The evidence isn’t clear regarding whether or not fluoride is associated with cancer because there are those studies concluding that the likelihood is there while others show none. One study conducted at 11 different U.S hospitals found that children under the age of twenty differed as far as their risk of osteosarcoma. (Bassin, Wypij, Davis & Mittleman, 2006, p. 424). Due to intake of fluoridated water, there was an association observed in males but none found in females. In determining causality and explaining association, biological factors such as bone growth in males and the role fluoride played during childhood were observed. It was concluded that bones absorb a large percentage of fluoride and this is usually means by which osteosarcoma first invades the body. (Bassin, et al., 2006, p. 426).
The American Dental Association (ADA) stance is for communities to fluoridate water because they consider it to be an effective measure taken in fighting dental caries and considers it to be effective in safeguarding teeth. (ADA, 2006, p.2). It costs less in comparison to other treatment methods using fluoride and is instrumental in resolving any controversy related to disparities between the different groups of a community. The estimated expense of initiating a fluoridation system is done at the state level and costs are dependent on community size. One study conducted in Colorado concluded that Community Water Fluoridation Programs (CWFPs) had saved $148.9 million in 2003, resulting in approximately $60.78 per person. . (O’Connell, Brunson, Anselmo, & Sullivan, 2005, p. 1). The ratio of savings or benefits in relation to costs for installation of a small fluoridated system versus a large one ranged from $21.82 to $135.00. It was further estimated that an additional $46.6 million could be saved annually if the other 52 water systems implemented fluoridation programs as well. (O’Connell et al., 2005, p. 8). In another study, recognizing the significance of breast milk, researchers sought to examine the role/effect of fluoride in the diets of infants. (Sener, Tosun, Kahveciolu, Gokalp, & Koc, 2007, p.21). It was discovered that the amount of fluoride found in the breast milk and blood collected from a sample of mothers was within the guidelines. At a fluoride level of 0.008 ppm, the results were still within the parameters set by the WHO of 0.005 – 0.010 ppm. (Sener et al., 2007, p. 23). Despite the fact that the level in the blood was at a higher concentration, a lesser amount was transferred to the babies while breastfeeding. (Sener et al., 2007, p. 23).
Recommendations for action would have to include the local community, who need to be pro-active in making the necessary changes. It is important for residents to educate themselves by conducting their own research regarding levels in their individual towns. With such knowledge, they can then take a stance for or against fluoridation. For example, the CDC provides information where anyone can learn the particular fluoride levels in their particular water system. (CDC, 2008, p.1). Finally, it is equally important for health policy makers and the local officials to allow their constituents to know the status of changes being made in reference to fluoridation and water quality.
ADA. (2006). Interim Guidance on Fluoride Intake for Infants and Young. Retrieved on October 23, 2009 from http://www.ada.org/prof/resources/positions/statements/fluoride_infants.asp
Bailey, W., Barker, L., Duchon, K., Maas, W. (2008). Populations Receiving Optimally Fluoridated Public Drinking Water — United States, 1992—2006. MMWR, 57(27), 737-741. Retrieved on September 21, 2009 from http://www.cdc.gov/mmwr/preview/mmwrhtml/mm5727a1.htm
Bassin, E. B., Wypij, D., Davis, R. B., Mittleman, M. A. (2006). Age-specific fluoride exposure in drinking water and osteosarcoma (United States). Cancer Causes and Control, 17, 421-8. Retrieved on November 15, 2009 from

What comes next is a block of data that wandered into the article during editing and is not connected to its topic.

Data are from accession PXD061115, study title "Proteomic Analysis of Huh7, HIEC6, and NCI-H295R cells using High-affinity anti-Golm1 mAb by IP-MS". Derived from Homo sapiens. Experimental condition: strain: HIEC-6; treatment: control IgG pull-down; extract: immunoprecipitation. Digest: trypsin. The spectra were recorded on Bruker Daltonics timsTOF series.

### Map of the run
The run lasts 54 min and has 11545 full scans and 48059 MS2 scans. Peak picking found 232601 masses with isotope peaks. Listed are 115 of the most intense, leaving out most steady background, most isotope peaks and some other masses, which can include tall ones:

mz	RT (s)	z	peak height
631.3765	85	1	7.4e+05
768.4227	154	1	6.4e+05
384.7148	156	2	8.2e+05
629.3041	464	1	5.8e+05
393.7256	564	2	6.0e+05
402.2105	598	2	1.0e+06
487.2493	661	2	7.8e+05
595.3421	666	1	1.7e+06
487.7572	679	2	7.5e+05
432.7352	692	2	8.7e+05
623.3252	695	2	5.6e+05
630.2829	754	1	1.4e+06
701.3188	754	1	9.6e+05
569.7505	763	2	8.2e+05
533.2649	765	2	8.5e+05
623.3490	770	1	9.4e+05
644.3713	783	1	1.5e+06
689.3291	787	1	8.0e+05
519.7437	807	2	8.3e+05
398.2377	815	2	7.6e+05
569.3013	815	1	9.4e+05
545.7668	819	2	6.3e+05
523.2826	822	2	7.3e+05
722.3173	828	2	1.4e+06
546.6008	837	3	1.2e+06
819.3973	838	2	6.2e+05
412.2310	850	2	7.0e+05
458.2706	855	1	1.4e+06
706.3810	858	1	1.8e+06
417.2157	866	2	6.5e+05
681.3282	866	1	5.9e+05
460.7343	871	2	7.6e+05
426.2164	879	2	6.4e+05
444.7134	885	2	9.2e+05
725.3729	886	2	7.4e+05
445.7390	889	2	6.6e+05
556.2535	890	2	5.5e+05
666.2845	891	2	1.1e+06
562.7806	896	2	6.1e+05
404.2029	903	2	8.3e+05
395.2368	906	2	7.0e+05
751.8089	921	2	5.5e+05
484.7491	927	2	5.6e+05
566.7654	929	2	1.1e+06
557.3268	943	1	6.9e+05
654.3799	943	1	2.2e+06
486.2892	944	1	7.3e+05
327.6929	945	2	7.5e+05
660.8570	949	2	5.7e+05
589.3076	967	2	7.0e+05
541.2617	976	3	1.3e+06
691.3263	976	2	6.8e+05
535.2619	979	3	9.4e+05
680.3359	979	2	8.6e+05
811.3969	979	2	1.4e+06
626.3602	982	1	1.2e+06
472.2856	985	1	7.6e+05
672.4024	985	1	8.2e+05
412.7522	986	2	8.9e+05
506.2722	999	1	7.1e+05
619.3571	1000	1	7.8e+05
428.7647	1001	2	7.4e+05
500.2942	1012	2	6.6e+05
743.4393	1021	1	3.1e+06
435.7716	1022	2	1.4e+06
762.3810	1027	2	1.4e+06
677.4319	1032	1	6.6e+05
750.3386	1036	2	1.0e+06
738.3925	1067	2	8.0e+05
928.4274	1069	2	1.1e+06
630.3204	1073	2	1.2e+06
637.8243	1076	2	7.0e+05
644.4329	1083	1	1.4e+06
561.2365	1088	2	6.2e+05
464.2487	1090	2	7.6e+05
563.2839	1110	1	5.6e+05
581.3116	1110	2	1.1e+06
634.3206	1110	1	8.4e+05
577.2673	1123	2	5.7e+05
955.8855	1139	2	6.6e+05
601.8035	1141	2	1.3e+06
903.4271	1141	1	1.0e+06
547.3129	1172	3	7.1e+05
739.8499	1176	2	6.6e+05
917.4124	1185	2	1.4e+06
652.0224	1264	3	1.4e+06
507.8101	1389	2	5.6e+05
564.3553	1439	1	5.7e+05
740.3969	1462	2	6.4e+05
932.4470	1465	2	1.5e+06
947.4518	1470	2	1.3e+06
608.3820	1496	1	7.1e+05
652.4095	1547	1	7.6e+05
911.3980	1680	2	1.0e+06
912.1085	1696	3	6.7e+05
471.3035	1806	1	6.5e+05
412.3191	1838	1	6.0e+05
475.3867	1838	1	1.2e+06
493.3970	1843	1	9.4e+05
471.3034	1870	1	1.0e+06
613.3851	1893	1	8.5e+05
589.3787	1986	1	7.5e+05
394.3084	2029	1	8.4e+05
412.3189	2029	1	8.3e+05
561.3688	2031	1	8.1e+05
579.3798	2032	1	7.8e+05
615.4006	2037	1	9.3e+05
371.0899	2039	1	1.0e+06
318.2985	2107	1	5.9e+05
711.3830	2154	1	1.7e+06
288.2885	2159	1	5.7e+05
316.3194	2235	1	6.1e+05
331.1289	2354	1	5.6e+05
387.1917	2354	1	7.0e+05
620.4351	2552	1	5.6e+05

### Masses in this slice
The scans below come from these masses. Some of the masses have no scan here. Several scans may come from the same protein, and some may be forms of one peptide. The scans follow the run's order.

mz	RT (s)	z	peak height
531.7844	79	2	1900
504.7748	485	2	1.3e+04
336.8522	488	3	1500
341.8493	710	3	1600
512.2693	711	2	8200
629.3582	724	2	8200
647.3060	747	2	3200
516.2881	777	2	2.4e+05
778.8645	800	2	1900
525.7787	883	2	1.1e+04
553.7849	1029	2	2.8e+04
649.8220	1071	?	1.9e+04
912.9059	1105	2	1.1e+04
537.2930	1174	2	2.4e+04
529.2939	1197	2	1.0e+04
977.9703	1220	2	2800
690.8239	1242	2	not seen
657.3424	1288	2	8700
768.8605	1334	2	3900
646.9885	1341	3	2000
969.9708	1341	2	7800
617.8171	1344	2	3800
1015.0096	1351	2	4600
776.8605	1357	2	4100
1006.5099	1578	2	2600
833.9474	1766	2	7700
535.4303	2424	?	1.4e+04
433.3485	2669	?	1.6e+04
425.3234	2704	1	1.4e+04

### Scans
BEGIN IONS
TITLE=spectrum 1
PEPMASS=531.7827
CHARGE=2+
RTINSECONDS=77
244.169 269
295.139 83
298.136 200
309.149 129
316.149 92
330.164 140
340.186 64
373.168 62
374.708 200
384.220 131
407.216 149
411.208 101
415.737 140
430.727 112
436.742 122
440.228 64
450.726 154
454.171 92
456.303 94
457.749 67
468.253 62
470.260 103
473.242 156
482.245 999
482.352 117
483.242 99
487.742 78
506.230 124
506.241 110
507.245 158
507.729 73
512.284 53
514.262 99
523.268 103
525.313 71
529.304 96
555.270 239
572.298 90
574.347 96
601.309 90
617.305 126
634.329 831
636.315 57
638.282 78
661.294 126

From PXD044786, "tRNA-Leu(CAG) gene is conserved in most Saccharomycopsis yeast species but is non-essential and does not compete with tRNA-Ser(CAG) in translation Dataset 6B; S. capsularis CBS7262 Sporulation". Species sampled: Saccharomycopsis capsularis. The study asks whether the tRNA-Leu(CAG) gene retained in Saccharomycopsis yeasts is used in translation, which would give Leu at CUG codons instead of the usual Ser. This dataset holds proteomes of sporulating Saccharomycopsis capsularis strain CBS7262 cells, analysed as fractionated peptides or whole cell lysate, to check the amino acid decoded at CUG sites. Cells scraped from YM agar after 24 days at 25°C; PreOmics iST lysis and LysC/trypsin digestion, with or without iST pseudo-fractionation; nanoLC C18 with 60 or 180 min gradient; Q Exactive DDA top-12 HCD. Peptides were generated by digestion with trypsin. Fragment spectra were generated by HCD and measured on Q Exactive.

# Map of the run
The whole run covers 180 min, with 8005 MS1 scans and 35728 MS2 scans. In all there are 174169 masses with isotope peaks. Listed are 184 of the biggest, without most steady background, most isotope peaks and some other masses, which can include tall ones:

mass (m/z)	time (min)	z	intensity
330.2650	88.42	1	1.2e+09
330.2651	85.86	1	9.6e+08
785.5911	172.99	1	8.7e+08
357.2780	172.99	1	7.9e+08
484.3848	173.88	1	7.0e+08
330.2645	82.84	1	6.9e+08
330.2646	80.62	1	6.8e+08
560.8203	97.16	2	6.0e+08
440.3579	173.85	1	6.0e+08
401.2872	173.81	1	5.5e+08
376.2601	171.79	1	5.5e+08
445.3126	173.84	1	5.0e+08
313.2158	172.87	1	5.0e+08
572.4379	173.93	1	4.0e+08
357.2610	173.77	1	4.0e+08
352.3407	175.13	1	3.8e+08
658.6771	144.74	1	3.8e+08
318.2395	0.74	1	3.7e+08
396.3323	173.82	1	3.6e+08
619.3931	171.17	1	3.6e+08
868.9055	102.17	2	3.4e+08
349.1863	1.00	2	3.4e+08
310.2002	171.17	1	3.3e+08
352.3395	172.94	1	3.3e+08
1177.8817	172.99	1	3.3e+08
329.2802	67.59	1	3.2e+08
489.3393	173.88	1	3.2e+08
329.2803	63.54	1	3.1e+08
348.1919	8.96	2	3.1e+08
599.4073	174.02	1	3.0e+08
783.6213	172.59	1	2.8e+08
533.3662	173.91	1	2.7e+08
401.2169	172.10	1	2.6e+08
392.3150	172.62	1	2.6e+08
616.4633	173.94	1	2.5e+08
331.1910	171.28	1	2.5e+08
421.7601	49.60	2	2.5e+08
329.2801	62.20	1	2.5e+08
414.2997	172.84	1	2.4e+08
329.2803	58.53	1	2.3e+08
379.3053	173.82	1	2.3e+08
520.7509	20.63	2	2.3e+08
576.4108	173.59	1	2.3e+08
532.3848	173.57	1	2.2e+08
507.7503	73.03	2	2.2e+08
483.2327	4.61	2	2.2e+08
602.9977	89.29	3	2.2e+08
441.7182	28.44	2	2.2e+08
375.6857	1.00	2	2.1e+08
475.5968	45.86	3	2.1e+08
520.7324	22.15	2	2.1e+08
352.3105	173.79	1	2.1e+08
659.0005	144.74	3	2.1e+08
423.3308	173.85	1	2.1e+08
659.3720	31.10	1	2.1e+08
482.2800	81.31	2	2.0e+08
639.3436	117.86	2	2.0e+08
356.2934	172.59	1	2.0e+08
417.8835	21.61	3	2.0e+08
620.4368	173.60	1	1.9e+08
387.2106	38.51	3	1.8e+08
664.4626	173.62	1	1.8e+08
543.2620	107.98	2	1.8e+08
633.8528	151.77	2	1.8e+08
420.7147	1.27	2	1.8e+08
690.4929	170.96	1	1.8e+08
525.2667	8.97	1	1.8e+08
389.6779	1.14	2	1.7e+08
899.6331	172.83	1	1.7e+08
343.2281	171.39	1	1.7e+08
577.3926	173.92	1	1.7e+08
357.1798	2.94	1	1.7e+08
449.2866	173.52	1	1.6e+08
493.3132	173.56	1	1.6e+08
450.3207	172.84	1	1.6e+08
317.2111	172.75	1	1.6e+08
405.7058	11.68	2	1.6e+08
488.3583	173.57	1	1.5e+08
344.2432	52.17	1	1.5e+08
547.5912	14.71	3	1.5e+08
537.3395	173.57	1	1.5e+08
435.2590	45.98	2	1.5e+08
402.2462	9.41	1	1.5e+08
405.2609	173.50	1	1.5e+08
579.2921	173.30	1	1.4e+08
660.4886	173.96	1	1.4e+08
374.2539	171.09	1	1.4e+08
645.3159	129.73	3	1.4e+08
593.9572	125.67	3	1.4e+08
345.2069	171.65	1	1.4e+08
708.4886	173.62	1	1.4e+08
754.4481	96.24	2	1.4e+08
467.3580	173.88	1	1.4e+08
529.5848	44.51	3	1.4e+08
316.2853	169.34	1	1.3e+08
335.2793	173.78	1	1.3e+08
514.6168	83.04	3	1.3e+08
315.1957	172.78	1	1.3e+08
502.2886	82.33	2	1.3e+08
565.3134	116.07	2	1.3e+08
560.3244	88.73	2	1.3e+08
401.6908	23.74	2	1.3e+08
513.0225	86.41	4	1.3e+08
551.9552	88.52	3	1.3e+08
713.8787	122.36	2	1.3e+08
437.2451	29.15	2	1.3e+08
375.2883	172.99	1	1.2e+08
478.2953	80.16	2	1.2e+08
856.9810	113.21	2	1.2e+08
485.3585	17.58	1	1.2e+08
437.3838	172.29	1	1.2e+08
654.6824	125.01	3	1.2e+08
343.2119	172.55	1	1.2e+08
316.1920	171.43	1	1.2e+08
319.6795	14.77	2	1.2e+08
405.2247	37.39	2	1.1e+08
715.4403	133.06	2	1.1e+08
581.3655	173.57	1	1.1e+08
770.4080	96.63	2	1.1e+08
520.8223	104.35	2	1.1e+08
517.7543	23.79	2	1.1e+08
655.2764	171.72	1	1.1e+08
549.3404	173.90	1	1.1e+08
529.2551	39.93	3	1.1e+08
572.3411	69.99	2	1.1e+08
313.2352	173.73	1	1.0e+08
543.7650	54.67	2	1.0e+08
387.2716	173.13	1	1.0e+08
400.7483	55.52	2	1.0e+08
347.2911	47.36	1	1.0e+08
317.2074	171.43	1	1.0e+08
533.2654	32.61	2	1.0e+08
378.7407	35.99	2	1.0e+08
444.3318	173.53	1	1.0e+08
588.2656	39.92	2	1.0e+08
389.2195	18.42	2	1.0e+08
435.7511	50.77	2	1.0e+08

CDC. (2008). My Water’s Fluoride. Retrieved on October 23, 2009 from http://apps.nccd.cdc.gov/MWF/Index.asp
Healthy People. (2000). Oral Health. Retrieved on September 21, 2009 from http://www.healthypeople.gov/document/html/volume2/21oral.htm#_Toc489700409

Nassau County. (2007). Nassau County Community Health Assessment 2005-2010. (NCDOH Publication). Uniondale, NY: U.S. Government Printing Office. Retrieved on October 11, 2009 from http://www.nassaucountyny.gov/agencies/Health/documents/NassauCounty2005-2010_CHA_revised6_14_07.pdf
New York State. (2008a). Fluoridation in New York State: Benefits. Retrieved on October 17, 2009 from http://www.health.state.ny.us/prevention/dental/fluoridation/benefits.htm
New York State. (2008b). Fluoridation in New York State: Addressing Safety Concerns. Retrieved on October 17, 2009 from http://www.health.state.ny.us/prevention/dental/fluoridation/safety.htm
O’Connell, J. M., Brunson, D., Anselmo, T., Sullivan P. W. (2005). Costs and Savings Associated With Community Water Fluoridation Programs in Colorado. Retrieved on October 23, 2009 from http://www.cdc.gov/pcd/issues/2005/nov/05_0082.htm
Sener, Y., Tosun, G., Kahveciolu, F., Gokalp, A., Koc, H. (2007). Fluoride levels of human plasma and breast milk. European Journal of Dentistry, 1(1), 21–24. Retrieved on November 16, 2009 from http://ukpmc.ac.uk/articlerender.cgi?accid=PMC2612944&tool=pmcentrez

Zhu, J., Fang, L., Ba, Y., Cheng, X., Cui, L. (2006). Prevalence of dental fluorosis in children from fluorosis-endemic areas. Life Science Journal, 3(4), 57-60. Retrieved on November 17, 2009 from

Further reading:
ADA. (2005). Fluoride & Fluoridation. Retrieved on October 23, 2009 from http://www.ada.org/public/topics/fluoride/infantsformula_faq.asp
ADA. (2006). ADA Guidance: Other Sources of Fluoride for Young Children. Retrieved on October 23, 2009 from http://www.ada.org/prof/resources/positions/statements/fluoride_infants.asp
CDC. (2009). Background: Infant Formula and the Risk for Enamel Fluorosis. Retrieved on October 23, 2009 from http://www.cdc.gov/fluoridation/safety/infant_formula.htm
Community Water Fluoridation. (2009). Retrieved on October, 23, 2009 from http://www.cdc.gov/fluoridation/index.htm
Healthy People. (2000). Healthy People 2010 Objectives. Retrieved on September 21, 2009 from http://www.healthypeople.gov/document/html/volume2/21oral.htm#_Toc489700409